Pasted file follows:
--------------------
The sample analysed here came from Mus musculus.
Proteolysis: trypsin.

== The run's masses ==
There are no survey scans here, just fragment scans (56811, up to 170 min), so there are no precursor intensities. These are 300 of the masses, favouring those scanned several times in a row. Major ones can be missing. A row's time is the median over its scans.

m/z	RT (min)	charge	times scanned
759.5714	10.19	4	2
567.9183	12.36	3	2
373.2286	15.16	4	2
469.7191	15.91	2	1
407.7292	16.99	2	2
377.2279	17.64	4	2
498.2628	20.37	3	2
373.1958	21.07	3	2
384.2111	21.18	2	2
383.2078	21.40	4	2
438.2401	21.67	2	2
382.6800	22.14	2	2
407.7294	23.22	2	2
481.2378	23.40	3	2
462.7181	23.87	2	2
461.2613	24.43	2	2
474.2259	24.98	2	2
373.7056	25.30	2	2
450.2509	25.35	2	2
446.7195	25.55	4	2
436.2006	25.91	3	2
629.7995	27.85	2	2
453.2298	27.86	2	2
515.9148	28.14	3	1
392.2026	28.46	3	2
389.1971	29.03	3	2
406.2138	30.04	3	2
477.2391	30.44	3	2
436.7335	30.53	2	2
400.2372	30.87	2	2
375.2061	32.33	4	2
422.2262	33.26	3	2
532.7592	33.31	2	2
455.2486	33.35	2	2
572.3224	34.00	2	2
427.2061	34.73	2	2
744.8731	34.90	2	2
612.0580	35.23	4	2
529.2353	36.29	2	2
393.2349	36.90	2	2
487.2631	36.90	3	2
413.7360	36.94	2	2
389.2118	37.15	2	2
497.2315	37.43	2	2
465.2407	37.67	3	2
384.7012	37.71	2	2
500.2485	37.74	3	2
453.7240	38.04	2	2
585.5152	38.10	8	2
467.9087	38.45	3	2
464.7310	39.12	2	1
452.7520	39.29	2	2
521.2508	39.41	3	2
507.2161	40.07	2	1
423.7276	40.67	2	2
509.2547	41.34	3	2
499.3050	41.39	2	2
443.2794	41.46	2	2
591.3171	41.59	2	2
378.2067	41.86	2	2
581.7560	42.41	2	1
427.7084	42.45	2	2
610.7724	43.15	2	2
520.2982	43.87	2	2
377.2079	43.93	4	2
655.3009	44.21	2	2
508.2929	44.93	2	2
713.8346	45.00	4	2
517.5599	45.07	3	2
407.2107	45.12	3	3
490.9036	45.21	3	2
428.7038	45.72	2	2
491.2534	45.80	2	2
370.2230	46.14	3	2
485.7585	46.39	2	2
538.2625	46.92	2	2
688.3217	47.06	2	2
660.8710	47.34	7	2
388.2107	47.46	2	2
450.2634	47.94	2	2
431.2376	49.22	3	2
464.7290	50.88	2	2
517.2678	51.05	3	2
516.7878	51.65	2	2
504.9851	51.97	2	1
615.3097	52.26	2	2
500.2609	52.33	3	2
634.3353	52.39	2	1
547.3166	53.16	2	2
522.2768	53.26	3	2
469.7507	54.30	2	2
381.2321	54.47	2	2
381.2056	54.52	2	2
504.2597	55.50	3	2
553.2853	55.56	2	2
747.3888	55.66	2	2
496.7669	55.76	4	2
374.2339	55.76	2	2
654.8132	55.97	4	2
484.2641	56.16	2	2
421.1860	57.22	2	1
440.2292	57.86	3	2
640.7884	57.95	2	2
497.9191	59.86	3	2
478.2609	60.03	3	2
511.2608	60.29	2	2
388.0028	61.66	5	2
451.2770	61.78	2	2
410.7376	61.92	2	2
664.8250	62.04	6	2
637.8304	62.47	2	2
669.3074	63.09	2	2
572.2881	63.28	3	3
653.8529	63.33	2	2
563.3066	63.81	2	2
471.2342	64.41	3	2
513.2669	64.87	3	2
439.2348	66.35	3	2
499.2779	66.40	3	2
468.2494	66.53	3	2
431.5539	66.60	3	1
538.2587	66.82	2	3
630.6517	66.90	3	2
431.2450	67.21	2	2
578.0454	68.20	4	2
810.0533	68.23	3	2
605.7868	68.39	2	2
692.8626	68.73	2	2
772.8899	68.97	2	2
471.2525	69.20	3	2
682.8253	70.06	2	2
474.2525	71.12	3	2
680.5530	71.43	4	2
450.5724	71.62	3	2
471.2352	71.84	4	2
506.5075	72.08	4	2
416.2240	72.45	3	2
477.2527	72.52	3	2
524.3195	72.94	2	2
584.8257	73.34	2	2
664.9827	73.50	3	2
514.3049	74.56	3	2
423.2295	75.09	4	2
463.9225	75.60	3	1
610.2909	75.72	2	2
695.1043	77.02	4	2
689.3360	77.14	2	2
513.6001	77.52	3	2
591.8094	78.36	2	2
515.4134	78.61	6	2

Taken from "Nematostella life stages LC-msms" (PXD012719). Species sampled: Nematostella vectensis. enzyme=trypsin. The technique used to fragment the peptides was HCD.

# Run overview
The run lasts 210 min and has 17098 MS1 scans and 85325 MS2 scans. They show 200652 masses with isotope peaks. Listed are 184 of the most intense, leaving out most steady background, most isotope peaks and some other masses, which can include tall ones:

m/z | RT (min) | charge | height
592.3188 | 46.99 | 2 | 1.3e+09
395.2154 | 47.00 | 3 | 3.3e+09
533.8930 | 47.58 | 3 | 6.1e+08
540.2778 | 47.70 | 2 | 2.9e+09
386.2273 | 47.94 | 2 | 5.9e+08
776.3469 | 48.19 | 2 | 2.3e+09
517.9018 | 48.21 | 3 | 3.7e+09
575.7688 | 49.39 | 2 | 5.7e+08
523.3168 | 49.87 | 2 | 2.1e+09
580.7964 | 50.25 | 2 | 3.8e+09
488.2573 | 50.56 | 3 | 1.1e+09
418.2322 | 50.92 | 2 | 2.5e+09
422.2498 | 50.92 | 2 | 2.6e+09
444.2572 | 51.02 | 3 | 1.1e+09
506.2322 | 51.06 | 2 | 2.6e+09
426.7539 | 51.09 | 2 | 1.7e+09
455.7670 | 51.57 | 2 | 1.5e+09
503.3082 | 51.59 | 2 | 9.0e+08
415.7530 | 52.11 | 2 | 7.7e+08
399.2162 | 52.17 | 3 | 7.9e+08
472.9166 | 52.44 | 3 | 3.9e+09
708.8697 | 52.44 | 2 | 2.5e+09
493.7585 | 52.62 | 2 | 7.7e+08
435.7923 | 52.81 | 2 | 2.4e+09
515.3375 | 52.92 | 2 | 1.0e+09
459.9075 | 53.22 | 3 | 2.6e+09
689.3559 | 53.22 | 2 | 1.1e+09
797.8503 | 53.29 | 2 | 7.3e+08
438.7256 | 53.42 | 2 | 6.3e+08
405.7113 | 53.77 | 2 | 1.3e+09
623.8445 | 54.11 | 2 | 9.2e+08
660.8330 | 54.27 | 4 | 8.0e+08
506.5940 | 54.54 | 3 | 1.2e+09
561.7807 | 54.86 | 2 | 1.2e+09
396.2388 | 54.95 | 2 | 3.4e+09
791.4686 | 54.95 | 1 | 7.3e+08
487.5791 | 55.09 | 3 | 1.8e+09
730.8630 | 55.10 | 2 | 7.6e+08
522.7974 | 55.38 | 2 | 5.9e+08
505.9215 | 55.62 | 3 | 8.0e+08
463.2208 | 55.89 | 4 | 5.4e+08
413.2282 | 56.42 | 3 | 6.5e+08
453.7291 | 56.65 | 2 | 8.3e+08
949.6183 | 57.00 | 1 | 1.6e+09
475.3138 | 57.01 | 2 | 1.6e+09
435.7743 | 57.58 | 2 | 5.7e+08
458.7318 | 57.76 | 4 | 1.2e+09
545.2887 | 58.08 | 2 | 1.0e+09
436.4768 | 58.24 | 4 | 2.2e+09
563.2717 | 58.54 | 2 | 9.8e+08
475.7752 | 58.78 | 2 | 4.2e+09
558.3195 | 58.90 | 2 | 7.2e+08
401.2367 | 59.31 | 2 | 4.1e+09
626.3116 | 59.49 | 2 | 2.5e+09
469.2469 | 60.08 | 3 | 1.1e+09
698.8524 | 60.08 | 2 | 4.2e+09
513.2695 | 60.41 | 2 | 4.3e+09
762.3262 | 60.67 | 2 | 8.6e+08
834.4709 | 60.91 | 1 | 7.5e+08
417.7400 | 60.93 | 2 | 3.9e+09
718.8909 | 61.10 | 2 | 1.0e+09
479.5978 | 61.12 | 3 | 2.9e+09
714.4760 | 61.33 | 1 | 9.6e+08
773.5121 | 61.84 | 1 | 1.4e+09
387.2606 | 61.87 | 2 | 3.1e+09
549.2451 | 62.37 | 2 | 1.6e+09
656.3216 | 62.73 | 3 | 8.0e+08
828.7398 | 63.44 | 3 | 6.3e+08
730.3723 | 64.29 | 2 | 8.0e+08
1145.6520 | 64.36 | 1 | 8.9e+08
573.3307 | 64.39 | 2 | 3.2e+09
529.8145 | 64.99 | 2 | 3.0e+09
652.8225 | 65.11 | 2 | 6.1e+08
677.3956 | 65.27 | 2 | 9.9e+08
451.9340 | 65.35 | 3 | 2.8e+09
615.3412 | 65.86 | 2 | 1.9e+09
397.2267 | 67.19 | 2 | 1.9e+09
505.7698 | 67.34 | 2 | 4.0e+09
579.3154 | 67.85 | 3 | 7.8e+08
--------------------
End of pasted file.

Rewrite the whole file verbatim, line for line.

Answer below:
The sample analysed here came from Mus musculus.
Proteolysis: trypsin.

== The run's masses ==
There are no survey scans here, just fragment scans (56811, up to 170 min), so there are no precursor intensities. These are 300 of the masses, favouring those scanned several times in a row. Major ones can be missing. A row's time is the median over its scans.

m/z	RT (min)	charge	times scanned
759.5714	10.19	4	2
567.9183	12.36	3	2
373.2286	15.16	4	2
469.7191	15.91	2	1
407.7292	16.99	2	2
377.2279	17.64	4	2
498.2628	20.37	3	2
373.1958	21.07	3	2
384.2111	21.18	2	2
383.2078	21.40	4	2
438.2401	21.67	2	2
382.6800	22.14	2	2
407.7294	23.22	2	2
481.2378	23.40	3	2
462.7181	23.87	2	2
461.2613	24.43	2	2
474.2259	24.98	2	2
373.7056	25.30	2	2
450.2509	25.35	2	2
446.7195	25.55	4	2
436.2006	25.91	3	2
629.7995	27.85	2	2
453.2298	27.86	2	2
515.9148	28.14	3	1
392.2026	28.46	3	2
389.1971	29.03	3	2
406.2138	30.04	3	2
477.2391	30.44	3	2
436.7335	30.53	2	2
400.2372	30.87	2	2
375.2061	32.33	4	2
422.2262	33.26	3	2
532.7592	33.31	2	2
455.2486	33.35	2	2
572.3224	34.00	2	2
427.2061	34.73	2	2
744.8731	34.90	2	2
612.0580	35.23	4	2
529.2353	36.29	2	2
393.2349	36.90	2	2
487.2631	36.90	3	2
413.7360	36.94	2	2
389.2118	37.15	2	2
497.2315	37.43	2	2
465.2407	37.67	3	2
384.7012	37.71	2	2
500.2485	37.74	3	2
453.7240	38.04	2	2
585.5152	38.10	8	2
467.9087	38.45	3	2
464.7310	39.12	2	1
452.7520	39.29	2	2
521.2508	39.41	3	2
507.2161	40.07	2	1
423.7276	40.67	2	2
509.2547	41.34	3	2
499.3050	41.39	2	2
443.2794	41.46	2	2
591.3171	41.59	2	2
378.2067	41.86	2	2
581.7560	42.41	2	1
427.7084	42.45	2	2
610.7724	43.15	2	2
520.2982	43.87	2	2
377.2079	43.93	4	2
655.3009	44.21	2	2
508.2929	44.93	2	2
713.8346	45.00	4	2
517.5599	45.07	3	2
407.2107	45.12	3	3
490.9036	45.21	3	2
428.7038	45.72	2	2
491.2534	45.80	2	2
370.2230	46.14	3	2
485.7585	46.39	2	2
538.2625	46.92	2	2
688.3217	47.06	2	2
660.8710	47.34	7	2
388.2107	47.46	2	2
450.2634	47.94	2	2
431.2376	49.22	3	2
464.7290	50.88	2	2
517.2678	51.05	3	2
516.7878	51.65	2	2
504.9851	51.97	2	1
615.3097	52.26	2	2
500.2609	52.33	3	2
634.3353	52.39	2	1
547.3166	53.16	2	2
522.2768	53.26	3	2
469.7507	54.30	2	2
381.2321	54.47	2	2
381.2056	54.52	2	2
504.2597	55.50	3	2
553.2853	55.56	2	2
747.3888	55.66	2	2
496.7669	55.76	4	2
374.2339	55.76	2	2
654.8132	55.97	4	2
484.2641	56.16	2	2
421.1860	57.22	2	1
440.2292	57.86	3	2
640.7884	57.95	2	2
497.9191	59.86	3	2
478.2609	60.03	3	2
511.2608	60.29	2	2
388.0028	61.66	5	2
451.2770	61.78	2	2
410.7376	61.92	2	2
664.8250	62.04	6	2
637.8304	62.47	2	2
669.3074	63.09	2	2
572.2881	63.28	3	3
653.8529	63.33	2	2
563.3066	63.81	2	2
471.2342	64.41	3	2
513.2669	64.87	3	2
439.2348	66.35	3	2
499.2779	66.40	3	2
468.2494	66.53	3	2
431.5539	66.60	3	1
538.2587	66.82	2	3
630.6517	66.90	3	2
431.2450	67.21	2	2
578.0454	68.20	4	2
810.0533	68.23	3	2
605.7868	68.39	2	2
692.8626	68.73	2	2
772.8899	68.97	2	2
471.2525	69.20	3	2
682.8253	70.06	2	2
474.2525	71.12	3	2
680.5530	71.43	4	2
450.5724	71.62	3	2
471.2352	71.84	4	2
506.5075	72.08	4	2
416.2240	72.45	3	2
477.2527	72.52	3	2
524.3195	72.94	2	2
584.8257	73.34	2	2
664.9827	73.50	3	2
514.3049	74.56	3	2
423.2295	75.09	4	2
463.9225	75.60	3	1
610.2909	75.72	2	2
695.1043	77.02	4	2
689.3360	77.14	2	2
513.6001	77.52	3	2
591.8094	78.36	2	2
515.4134	78.61	6	2

Taken from "Nematostella life stages LC-msms" (PXD012719). Species sampled: Nematostella vectensis. enzyme=trypsin. The technique used to fragment the peptides was HCD.

# Run overview
The run lasts 210 min and has 17098 MS1 scans and 85325 MS2 scans. They show 200652 masses with isotope peaks. Listed are 184 of the most intense, leaving out most steady background, most isotope peaks and some other masses, which can include tall ones:

m/z | RT (min) | charge | height
592.3188 | 46.99 | 2 | 1.3e+09
395.2154 | 47.00 | 3 | 3.3e+09
533.8930 | 47.58 | 3 | 6.1e+08
540.2778 | 47.70 | 2 | 2.9e+09
386.2273 | 47.94 | 2 | 5.9e+08
776.3469 | 48.19 | 2 | 2.3e+09
517.9018 | 48.21 | 3 | 3.7e+09
575.7688 | 49.39 | 2 | 5.7e+08
523.3168 | 49.87 | 2 | 2.1e+09
580.7964 | 50.25 | 2 | 3.8e+09
488.2573 | 50.56 | 3 | 1.1e+09
418.2322 | 50.92 | 2 | 2.5e+09
422.2498 | 50.92 | 2 | 2.6e+09
444.2572 | 51.02 | 3 | 1.1e+09
506.2322 | 51.06 | 2 | 2.6e+09
426.7539 | 51.09 | 2 | 1.7e+09
455.7670 | 51.57 | 2 | 1.5e+09
503.3082 | 51.59 | 2 | 9.0e+08
415.7530 | 52.11 | 2 | 7.7e+08
399.2162 | 52.17 | 3 | 7.9e+08
472.9166 | 52.44 | 3 | 3.9e+09
708.8697 | 52.44 | 2 | 2.5e+09
493.7585 | 52.62 | 2 | 7.7e+08
435.7923 | 52.81 | 2 | 2.4e+09
515.3375 | 52.92 | 2 | 1.0e+09
459.9075 | 53.22 | 3 | 2.6e+09
689.3559 | 53.22 | 2 | 1.1e+09
797.8503 | 53.29 | 2 | 7.3e+08
438.7256 | 53.42 | 2 | 6.3e+08
405.7113 | 53.77 | 2 | 1.3e+09
623.8445 | 54.11 | 2 | 9.2e+08
660.8330 | 54.27 | 4 | 8.0e+08
506.5940 | 54.54 | 3 | 1.2e+09
561.7807 | 54.86 | 2 | 1.2e+09
396.2388 | 54.95 | 2 | 3.4e+09
791.4686 | 54.95 | 1 | 7.3e+08
487.5791 | 55.09 | 3 | 1.8e+09
730.8630 | 55.10 | 2 | 7.6e+08
522.7974 | 55.38 | 2 | 5.9e+08
505.9215 | 55.62 | 3 | 8.0e+08
463.2208 | 55.89 | 4 | 5.4e+08
413.2282 | 56.42 | 3 | 6.5e+08
453.7291 | 56.65 | 2 | 8.3e+08
949.6183 | 57.00 | 1 | 1.6e+09
475.3138 | 57.01 | 2 | 1.6e+09
435.7743 | 57.58 | 2 | 5.7e+08
458.7318 | 57.76 | 4 | 1.2e+09
545.2887 | 58.08 | 2 | 1.0e+09
436.4768 | 58.24 | 4 | 2.2e+09
563.2717 | 58.54 | 2 | 9.8e+08
475.7752 | 58.78 | 2 | 4.2e+09
558.3195 | 58.90 | 2 | 7.2e+08
401.2367 | 59.31 | 2 | 4.1e+09
626.3116 | 59.49 | 2 | 2.5e+09
469.2469 | 60.08 | 3 | 1.1e+09
698.8524 | 60.08 | 2 | 4.2e+09
513.2695 | 60.41 | 2 | 4.3e+09
762.3262 | 60.67 | 2 | 8.6e+08
834.4709 | 60.91 | 1 | 7.5e+08
417.7400 | 60.93 | 2 | 3.9e+09
718.8909 | 61.10 | 2 | 1.0e+09
479.5978 | 61.12 | 3 | 2.9e+09
714.4760 | 61.33 | 1 | 9.6e+08
773.5121 | 61.84 | 1 | 1.4e+09
387.2606 | 61.87 | 2 | 3.1e+09
549.2451 | 62.37 | 2 | 1.6e+09
656.3216 | 62.73 | 3 | 8.0e+08
828.7398 | 63.44 | 3 | 6.3e+08
730.3723 | 64.29 | 2 | 8.0e+08
1145.6520 | 64.36 | 1 | 8.9e+08
573.3307 | 64.39 | 2 | 3.2e+09
529.8145 | 64.99 | 2 | 3.0e+09
652.8225 | 65.11 | 2 | 6.1e+08
677.3956 | 65.27 | 2 | 9.9e+08
451.9340 | 65.35 | 3 | 2.8e+09
615.3412 | 65.86 | 2 | 1.9e+09
397.2267 | 67.19 | 2 | 1.9e+09
505.7698 | 67.34 | 2 | 4.0e+09
579.3154 | 67.85 | 3 | 7.8e+08